Hydrogen isn’t really an energy source – or at least that depends on how it’s retrieved. If it’s made through hydrolysis, then it acts like a battery. If it’s stripped from natural gas, then it’s basically just a fossil fuel. Once hydrogen has been produced/separated by either method, it can store energy [much like a propane tank] until it’s used to generate electricity with a fuel cell. While the electricity generation through a fuel-cell won’t emit any pollutants, we should note that fuel cell manufacturing requires loads of metals as well [e.g. platinum-group metals].

Fuel Cells

Through chemical reactions, a fuel cell provided with hydrogen and oxygen can generate electricity. The beauty of a fuel cell is that their only by-products are clean water and heat. Quality fuel cells are around 50-60% efficient, compared to less than 20% for internal combustion engines [we’ll soon see why that’s not a very fair comparison]. With oxygen abundantly present in air [21%], the fuel cell can simply intake nearby air, use the oxygen, and release the air’s other gases that weren’t needed. So far so good. However, hydrogen is required as well. And no, we can’t take this one from air.

Making Hydrogen Part 1: Hydrolysis

There are essentially 2 ways to produce hydrogen: the way people think of when they say hydrogen is clean, and the way that’s actually being used [yes there are a few more – see below]. Let’s start with the ‘clean’ one, hydrolysis. Hydrolysis is the opposite reaction of what happens inside a fuel cell. This time, it’s the electricity and water that are consumed to create oxygen and hydrogen. There’s an apparent obstacle right from the get-go with this method – we need to supply electricity. The yield for this reaction is around 80%, meaning that 20% of input electricity is wasted. Combining this hydrogen production method with a fuel cell, the overall process only reaches 40-48% efficiency [ein vs. eout]. Compared to ‘normal’ lithium batteries that are 80-95% efficient, fuel cells from hydrolysis would require roughly twice the electricity for the same final energy output.

Unfortunately, we’re at a time where we can’t afford to increase energy consumption, especially in regions where fossil fuels continue to hold a significant share of the electricity mix. While hydrolysis is considered clean by many, it all depends on where that electricity comes from. And if you’ve been following along, ‘clean’ technologies all have production impacts. Even with renewables, we can’t afford to double our electricity consumption with hydrogen.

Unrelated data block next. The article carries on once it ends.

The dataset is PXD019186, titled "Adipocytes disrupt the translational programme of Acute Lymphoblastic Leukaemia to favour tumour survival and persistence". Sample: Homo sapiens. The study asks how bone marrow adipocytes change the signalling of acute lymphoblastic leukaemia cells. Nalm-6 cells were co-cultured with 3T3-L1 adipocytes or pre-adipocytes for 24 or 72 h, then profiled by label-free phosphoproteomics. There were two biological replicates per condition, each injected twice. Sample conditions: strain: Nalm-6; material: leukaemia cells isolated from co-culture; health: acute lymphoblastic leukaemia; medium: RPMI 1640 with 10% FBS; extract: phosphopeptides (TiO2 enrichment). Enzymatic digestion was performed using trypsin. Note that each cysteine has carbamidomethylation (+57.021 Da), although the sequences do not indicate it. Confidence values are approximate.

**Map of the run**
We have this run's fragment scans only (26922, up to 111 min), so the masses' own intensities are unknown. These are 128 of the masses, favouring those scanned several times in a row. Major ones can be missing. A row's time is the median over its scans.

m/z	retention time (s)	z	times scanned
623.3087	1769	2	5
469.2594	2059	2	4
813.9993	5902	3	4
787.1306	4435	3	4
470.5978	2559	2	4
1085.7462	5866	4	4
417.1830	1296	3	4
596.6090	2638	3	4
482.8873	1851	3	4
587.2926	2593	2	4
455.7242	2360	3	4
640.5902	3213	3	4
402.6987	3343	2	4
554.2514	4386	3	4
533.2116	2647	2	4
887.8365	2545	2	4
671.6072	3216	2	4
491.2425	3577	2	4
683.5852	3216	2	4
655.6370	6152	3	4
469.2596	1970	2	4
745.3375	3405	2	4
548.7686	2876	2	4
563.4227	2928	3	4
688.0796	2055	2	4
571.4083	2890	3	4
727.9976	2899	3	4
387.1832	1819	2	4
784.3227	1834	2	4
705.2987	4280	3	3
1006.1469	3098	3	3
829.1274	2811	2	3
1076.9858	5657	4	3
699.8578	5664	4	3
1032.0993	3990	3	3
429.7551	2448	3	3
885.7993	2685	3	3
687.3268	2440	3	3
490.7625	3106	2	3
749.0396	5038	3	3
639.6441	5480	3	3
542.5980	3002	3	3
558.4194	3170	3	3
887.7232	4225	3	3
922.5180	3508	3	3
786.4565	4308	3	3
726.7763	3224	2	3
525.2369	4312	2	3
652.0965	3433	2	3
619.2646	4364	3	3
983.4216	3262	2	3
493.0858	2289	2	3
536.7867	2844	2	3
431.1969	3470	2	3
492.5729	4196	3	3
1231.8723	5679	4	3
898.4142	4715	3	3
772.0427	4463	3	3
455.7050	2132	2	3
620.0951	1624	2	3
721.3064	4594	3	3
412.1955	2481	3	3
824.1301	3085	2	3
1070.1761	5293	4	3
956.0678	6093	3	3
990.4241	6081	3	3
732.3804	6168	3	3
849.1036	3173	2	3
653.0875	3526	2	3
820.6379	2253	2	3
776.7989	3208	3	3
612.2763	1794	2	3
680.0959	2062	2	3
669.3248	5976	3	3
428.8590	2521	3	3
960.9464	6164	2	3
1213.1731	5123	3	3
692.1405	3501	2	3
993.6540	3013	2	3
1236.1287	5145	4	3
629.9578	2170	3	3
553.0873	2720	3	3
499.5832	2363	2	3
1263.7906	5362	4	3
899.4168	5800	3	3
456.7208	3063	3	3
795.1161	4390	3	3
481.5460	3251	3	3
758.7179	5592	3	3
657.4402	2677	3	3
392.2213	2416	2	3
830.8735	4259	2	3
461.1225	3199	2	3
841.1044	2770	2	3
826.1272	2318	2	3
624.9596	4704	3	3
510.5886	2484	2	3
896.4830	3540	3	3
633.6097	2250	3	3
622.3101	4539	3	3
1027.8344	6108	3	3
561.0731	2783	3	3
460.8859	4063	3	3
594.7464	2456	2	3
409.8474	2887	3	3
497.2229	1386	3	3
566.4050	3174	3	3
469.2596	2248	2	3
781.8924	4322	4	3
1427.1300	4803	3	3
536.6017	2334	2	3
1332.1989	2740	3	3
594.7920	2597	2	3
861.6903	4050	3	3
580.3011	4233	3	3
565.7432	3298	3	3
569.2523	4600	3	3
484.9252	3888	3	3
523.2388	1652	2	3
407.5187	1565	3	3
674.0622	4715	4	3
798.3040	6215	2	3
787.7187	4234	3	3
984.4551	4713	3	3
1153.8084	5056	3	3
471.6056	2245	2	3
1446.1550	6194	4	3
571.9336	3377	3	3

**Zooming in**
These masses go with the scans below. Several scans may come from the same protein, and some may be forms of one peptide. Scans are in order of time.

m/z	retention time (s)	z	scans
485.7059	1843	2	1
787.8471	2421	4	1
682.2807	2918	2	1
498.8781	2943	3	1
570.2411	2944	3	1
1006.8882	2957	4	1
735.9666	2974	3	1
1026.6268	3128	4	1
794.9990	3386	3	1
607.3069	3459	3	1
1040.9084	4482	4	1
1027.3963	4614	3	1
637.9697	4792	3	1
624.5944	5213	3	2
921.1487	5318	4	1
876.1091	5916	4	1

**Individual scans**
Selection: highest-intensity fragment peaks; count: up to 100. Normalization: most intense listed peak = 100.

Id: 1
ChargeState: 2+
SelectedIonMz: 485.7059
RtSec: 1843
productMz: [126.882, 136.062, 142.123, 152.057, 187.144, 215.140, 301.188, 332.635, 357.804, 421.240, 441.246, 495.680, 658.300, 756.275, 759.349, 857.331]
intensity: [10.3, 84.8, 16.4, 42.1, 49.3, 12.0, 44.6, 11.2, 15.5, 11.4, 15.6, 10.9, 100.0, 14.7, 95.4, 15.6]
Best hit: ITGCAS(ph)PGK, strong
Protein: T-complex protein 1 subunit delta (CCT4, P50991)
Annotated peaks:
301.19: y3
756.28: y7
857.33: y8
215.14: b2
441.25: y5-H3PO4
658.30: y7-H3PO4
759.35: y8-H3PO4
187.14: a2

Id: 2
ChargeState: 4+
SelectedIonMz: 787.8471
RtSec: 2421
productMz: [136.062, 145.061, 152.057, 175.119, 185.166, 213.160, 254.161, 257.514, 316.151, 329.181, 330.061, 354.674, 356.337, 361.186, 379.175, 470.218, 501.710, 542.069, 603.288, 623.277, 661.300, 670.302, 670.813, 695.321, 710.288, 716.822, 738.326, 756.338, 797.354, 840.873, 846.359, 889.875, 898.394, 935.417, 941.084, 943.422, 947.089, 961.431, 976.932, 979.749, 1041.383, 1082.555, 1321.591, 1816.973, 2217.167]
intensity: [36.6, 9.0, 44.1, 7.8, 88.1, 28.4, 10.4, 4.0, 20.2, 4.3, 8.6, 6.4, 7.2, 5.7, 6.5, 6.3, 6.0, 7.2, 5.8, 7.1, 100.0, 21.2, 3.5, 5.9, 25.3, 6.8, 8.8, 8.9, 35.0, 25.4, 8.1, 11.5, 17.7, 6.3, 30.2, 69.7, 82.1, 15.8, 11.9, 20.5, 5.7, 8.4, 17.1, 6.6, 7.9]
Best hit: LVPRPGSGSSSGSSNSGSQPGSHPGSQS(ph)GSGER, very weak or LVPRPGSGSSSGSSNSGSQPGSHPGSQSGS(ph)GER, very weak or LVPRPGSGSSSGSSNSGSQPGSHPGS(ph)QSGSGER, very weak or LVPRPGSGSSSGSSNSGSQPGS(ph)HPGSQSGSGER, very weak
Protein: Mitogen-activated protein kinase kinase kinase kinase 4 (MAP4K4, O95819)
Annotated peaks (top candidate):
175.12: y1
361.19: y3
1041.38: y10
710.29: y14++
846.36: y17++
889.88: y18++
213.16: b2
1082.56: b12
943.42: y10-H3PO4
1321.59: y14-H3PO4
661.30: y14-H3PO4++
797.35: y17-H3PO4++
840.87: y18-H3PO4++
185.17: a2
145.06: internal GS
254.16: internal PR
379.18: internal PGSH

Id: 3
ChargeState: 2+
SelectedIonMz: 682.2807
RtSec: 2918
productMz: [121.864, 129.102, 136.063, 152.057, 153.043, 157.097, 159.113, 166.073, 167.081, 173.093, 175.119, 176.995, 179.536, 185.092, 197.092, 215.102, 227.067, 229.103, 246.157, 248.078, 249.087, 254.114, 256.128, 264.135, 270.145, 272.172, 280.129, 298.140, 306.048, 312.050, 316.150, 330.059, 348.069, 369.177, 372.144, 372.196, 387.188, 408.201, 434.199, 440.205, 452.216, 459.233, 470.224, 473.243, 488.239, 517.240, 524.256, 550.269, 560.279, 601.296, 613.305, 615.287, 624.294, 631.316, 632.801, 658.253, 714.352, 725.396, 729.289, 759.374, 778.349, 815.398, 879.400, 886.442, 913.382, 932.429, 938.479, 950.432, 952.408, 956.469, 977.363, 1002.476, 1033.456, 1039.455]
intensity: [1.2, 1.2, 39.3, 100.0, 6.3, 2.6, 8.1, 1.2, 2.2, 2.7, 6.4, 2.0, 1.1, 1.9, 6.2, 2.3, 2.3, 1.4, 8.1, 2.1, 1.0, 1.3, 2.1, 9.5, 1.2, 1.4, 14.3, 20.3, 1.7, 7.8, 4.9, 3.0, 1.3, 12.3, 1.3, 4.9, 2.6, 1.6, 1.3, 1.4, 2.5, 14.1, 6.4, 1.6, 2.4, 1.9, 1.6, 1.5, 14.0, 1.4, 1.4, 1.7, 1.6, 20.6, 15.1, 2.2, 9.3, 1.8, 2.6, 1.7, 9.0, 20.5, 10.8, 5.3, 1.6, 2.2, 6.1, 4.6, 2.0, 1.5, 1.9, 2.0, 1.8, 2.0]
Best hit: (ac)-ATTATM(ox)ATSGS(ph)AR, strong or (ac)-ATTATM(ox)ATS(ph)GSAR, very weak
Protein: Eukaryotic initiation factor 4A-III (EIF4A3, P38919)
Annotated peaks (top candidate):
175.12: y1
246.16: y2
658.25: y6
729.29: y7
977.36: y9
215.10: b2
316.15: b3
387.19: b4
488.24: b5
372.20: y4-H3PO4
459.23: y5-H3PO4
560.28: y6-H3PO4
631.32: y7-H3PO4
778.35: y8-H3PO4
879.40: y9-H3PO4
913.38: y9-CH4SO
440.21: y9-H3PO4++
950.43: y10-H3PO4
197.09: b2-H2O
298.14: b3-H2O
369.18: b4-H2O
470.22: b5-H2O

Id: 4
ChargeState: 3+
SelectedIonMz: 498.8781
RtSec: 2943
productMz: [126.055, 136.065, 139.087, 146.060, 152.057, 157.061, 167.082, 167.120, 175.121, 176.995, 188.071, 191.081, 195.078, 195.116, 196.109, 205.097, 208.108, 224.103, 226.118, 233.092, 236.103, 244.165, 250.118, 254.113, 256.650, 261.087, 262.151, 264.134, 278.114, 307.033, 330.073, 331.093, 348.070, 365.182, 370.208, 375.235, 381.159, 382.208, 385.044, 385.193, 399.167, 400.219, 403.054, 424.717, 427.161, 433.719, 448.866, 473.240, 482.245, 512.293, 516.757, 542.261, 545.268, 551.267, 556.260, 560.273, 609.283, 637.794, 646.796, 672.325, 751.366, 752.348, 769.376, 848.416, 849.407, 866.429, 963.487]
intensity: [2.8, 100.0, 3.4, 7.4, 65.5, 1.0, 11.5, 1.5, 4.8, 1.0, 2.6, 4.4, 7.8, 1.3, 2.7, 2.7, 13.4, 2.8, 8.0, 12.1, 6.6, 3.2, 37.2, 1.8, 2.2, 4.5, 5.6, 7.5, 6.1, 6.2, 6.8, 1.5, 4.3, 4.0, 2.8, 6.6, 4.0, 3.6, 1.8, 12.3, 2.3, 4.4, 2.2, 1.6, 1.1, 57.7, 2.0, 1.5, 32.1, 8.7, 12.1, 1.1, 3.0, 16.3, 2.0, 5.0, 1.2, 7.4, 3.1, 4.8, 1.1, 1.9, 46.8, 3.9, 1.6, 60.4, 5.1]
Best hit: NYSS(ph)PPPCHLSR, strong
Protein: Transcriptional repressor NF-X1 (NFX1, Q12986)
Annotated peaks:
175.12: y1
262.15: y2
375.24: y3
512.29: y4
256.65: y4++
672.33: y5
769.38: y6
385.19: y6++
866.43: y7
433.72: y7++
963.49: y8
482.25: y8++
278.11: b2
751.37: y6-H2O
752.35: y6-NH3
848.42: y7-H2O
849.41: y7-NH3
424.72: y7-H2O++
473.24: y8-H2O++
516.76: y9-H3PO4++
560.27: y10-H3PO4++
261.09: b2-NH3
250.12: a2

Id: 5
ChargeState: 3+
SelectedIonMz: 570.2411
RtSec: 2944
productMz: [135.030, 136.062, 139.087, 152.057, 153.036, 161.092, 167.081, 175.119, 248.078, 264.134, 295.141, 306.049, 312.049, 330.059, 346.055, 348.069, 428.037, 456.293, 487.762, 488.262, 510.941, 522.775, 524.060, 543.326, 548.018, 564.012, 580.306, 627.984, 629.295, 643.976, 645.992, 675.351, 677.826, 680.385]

We could even go one step further and examine the initial electricity production efficiency at the power plant, and compare the whole process against just burning gasoline in combustion engines – taking transportation as an example. We find that with a standard 33-35% combustion power plant efficiency, the overall efficiency for hydrolysis-hydrogen reaches 13.2-16.8% – similar to the “less than 20%” previously stated for combustion engines.

In 2019, hydrolysis accounted for less 0.1% of hydrogen production worldwide – an insignificant share compared to other production processes that consume gas, coal, or oil.

With hydrolysis, it’s pretty clear that hydrogen acts more like a shitty battery than an actual energy source, since ‘normal’ lithium batteries have 80-95% charge/discharge efficiency – while the hydrolysis/fuel cell combo described above remains below 50% [excluding electricity production]. We should also note that hydrolysis electrolysers have important metal requirements [e.g. zirconium, nickel] – on top of relying on metal-intensive fuel cells later on. That being said, ‘normal’ batteries are metal-intensive as well.

Making Hydrogen Part 2: Steam-Methane Reforming

Since hydrolysis is so inefficient [and currently expensive], the vast majority of industries adopt steam-methane reforming [SMR] instead. Most natural gases are hydrocarbons, meaning they’re composed of hydrogen and carbon atoms. Gases like methane have 4 hydrogen atoms for each carbon atom [i.e. CH4]. SMR plants strip the hydrogen from the carbon in the natural gas to ‘produce’ hydrogen. The carbon ends up as CO2 and eventually finds its way into our atmosphere in the absence of rare carbon control measures.

This type of hydrogen production is far more efficient than hydrolysis, even though it requires high energy input for the reaction to occur – which explains why it accounts for 75% of global hydrogen production. Stripping natural gas essentially saves 2 steps compared to hydrolysis, since there’s no need to burn natural gas to make electricity, which would then allow hydrolysis to produce hydrogen.

Alas, between the carbon emissions and SMR’s high energy requirements, this process is far from clean. And it looks even worse considering that 40-50% of that hydrogen ends up wasted in a fuel cell afterward.

Tying It All Back Together